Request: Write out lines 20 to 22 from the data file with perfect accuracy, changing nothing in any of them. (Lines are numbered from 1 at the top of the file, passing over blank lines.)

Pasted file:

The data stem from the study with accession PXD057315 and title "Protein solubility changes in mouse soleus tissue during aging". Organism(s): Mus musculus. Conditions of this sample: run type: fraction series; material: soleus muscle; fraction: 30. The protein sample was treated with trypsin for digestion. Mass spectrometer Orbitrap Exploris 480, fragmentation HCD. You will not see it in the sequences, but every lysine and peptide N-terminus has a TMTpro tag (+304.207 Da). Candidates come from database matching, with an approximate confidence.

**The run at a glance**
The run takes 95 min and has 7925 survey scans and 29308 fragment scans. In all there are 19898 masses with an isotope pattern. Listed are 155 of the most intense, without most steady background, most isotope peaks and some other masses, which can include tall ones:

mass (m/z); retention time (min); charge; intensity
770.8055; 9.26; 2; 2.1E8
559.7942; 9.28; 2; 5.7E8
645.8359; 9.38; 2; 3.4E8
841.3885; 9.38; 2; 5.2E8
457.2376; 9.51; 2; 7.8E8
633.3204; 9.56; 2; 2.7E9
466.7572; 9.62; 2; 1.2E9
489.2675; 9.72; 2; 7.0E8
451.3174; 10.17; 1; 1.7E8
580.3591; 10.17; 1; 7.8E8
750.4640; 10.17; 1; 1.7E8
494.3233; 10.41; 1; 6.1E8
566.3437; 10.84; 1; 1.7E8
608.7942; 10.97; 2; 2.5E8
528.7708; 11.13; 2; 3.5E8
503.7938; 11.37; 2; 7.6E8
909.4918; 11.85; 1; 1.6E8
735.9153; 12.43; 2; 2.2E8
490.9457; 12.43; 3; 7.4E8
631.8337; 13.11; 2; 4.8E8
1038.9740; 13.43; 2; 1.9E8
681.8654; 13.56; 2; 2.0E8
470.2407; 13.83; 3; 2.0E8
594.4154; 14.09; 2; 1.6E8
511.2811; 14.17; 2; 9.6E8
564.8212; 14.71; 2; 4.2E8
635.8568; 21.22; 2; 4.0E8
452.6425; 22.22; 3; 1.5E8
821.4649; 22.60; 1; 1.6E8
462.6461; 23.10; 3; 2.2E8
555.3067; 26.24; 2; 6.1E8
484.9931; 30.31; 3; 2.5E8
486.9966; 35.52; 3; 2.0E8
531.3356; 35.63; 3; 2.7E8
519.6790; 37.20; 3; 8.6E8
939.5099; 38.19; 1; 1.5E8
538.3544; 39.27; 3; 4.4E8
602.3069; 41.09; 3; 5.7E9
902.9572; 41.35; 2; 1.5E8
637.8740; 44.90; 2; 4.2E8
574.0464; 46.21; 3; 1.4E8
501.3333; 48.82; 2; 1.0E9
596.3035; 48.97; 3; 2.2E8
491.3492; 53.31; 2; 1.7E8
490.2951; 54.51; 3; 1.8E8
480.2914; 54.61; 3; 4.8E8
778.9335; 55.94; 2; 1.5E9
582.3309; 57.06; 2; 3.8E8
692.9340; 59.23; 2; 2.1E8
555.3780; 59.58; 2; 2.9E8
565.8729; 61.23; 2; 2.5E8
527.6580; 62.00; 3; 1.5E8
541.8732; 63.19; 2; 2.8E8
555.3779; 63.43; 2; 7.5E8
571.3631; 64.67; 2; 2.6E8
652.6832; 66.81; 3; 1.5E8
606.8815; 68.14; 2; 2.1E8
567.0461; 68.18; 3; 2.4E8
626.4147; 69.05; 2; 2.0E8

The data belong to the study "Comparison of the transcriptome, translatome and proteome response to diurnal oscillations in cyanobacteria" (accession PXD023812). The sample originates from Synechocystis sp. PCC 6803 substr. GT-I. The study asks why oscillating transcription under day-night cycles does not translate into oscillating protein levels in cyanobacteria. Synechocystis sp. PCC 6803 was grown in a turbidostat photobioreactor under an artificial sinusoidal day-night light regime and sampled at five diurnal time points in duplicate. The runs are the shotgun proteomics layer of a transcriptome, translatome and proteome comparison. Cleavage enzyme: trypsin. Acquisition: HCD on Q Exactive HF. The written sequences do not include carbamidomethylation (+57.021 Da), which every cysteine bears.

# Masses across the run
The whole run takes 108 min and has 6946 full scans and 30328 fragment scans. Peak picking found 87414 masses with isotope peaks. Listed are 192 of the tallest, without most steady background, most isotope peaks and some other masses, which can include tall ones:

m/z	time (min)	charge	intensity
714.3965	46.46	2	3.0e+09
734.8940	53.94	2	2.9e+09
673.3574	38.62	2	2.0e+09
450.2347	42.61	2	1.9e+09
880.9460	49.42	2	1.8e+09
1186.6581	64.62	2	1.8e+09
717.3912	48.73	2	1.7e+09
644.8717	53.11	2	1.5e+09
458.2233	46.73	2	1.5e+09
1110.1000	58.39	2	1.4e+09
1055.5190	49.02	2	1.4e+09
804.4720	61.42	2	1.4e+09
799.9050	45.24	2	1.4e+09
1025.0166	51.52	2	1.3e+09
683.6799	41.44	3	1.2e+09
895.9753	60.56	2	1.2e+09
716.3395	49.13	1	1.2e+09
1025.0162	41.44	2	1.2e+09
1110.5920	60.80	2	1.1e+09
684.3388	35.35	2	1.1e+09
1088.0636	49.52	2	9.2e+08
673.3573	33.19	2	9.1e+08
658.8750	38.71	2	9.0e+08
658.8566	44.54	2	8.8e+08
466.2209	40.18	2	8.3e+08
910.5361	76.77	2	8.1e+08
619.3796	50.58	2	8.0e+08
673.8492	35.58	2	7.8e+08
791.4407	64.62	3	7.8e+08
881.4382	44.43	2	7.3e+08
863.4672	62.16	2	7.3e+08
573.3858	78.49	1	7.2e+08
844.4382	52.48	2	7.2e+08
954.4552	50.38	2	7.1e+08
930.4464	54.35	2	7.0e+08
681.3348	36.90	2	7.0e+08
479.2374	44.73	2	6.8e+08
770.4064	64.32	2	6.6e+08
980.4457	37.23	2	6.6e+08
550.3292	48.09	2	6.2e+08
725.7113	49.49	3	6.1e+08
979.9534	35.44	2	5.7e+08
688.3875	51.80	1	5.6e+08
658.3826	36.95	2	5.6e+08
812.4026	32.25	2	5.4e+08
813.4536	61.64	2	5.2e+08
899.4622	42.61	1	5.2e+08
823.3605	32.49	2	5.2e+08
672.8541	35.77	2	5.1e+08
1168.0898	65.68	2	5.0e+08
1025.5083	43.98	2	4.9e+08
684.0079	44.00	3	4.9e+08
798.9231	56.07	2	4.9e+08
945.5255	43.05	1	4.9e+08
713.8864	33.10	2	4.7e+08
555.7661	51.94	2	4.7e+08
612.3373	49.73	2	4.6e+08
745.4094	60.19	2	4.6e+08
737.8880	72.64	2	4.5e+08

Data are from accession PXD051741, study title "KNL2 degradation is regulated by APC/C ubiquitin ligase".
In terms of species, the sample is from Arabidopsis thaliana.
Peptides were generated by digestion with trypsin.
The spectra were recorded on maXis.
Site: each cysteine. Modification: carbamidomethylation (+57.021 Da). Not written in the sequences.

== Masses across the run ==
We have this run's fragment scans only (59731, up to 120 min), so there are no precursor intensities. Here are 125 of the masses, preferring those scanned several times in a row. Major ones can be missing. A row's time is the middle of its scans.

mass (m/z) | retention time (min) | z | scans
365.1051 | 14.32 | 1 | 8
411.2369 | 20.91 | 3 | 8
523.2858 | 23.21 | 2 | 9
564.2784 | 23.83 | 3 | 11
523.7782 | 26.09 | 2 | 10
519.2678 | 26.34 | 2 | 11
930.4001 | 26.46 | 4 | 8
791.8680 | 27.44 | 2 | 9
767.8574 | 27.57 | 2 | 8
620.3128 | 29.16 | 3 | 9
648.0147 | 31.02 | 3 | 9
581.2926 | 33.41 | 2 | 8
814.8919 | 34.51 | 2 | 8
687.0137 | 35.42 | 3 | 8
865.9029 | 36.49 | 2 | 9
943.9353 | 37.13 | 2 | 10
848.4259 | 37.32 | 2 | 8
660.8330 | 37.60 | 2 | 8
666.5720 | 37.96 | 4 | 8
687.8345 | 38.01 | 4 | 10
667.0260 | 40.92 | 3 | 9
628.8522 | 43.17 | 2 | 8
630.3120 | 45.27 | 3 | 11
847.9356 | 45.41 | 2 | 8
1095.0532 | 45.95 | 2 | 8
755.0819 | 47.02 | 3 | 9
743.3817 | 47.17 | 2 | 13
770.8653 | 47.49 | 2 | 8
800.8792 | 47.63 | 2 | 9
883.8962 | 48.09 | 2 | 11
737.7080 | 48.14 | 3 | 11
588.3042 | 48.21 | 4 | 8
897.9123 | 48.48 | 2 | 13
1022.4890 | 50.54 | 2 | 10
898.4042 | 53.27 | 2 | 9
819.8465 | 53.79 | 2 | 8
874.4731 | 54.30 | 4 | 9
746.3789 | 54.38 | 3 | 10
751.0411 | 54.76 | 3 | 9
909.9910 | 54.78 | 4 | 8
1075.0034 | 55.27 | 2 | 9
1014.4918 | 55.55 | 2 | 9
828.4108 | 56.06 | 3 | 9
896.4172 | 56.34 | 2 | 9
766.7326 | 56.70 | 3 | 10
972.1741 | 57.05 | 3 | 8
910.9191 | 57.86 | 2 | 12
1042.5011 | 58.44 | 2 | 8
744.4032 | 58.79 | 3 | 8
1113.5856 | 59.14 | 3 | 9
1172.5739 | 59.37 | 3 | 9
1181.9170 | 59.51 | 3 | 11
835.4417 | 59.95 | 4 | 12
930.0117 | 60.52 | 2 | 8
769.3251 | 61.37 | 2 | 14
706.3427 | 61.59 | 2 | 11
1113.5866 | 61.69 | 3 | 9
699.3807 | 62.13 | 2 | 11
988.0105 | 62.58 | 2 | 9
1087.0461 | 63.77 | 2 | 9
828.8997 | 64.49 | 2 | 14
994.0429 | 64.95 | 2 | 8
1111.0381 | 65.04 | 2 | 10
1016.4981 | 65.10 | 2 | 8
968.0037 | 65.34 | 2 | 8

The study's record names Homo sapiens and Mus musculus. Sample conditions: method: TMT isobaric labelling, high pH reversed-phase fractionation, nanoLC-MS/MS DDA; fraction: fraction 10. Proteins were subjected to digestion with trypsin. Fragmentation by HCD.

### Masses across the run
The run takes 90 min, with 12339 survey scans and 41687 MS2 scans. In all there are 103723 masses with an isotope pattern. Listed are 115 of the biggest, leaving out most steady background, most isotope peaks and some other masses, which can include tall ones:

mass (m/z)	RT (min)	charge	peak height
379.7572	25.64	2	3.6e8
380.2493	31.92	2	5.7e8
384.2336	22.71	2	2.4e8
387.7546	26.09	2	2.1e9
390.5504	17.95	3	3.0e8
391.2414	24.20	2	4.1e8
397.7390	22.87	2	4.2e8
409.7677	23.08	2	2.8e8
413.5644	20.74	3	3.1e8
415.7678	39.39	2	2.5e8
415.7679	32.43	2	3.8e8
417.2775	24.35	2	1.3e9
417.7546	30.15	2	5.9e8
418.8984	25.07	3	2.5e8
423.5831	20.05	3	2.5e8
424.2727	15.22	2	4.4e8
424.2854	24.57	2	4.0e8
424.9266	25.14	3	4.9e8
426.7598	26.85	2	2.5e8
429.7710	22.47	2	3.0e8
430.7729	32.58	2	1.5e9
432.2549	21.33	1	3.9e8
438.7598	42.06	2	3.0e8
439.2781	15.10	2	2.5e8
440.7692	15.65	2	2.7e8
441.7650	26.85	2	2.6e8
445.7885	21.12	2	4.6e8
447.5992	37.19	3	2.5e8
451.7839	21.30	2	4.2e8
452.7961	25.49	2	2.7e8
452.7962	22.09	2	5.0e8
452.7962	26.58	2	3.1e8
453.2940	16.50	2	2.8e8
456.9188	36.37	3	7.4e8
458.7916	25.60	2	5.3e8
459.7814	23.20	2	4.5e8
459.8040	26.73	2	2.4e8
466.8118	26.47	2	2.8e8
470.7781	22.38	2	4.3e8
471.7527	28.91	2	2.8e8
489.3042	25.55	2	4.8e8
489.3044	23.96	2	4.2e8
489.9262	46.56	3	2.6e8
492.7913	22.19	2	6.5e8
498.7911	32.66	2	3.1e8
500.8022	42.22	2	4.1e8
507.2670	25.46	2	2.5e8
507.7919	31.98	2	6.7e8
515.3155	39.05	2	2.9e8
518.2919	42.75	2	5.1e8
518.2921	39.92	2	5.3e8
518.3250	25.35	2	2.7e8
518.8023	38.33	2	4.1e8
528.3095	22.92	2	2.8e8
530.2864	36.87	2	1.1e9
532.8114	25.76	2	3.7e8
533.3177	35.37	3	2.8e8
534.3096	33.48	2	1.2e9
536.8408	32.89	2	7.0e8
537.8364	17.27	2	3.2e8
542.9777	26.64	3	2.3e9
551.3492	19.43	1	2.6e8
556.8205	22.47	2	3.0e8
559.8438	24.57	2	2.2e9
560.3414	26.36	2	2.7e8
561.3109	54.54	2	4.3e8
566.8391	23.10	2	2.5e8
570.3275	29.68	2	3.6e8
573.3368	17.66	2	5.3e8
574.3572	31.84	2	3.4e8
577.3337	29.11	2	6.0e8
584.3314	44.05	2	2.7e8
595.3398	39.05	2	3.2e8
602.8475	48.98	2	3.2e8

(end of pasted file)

503.7938; 11.37; 2; 7.6E8
909.4918; 11.85; 1; 1.6E8
735.9153; 12.43; 2; 2.2E8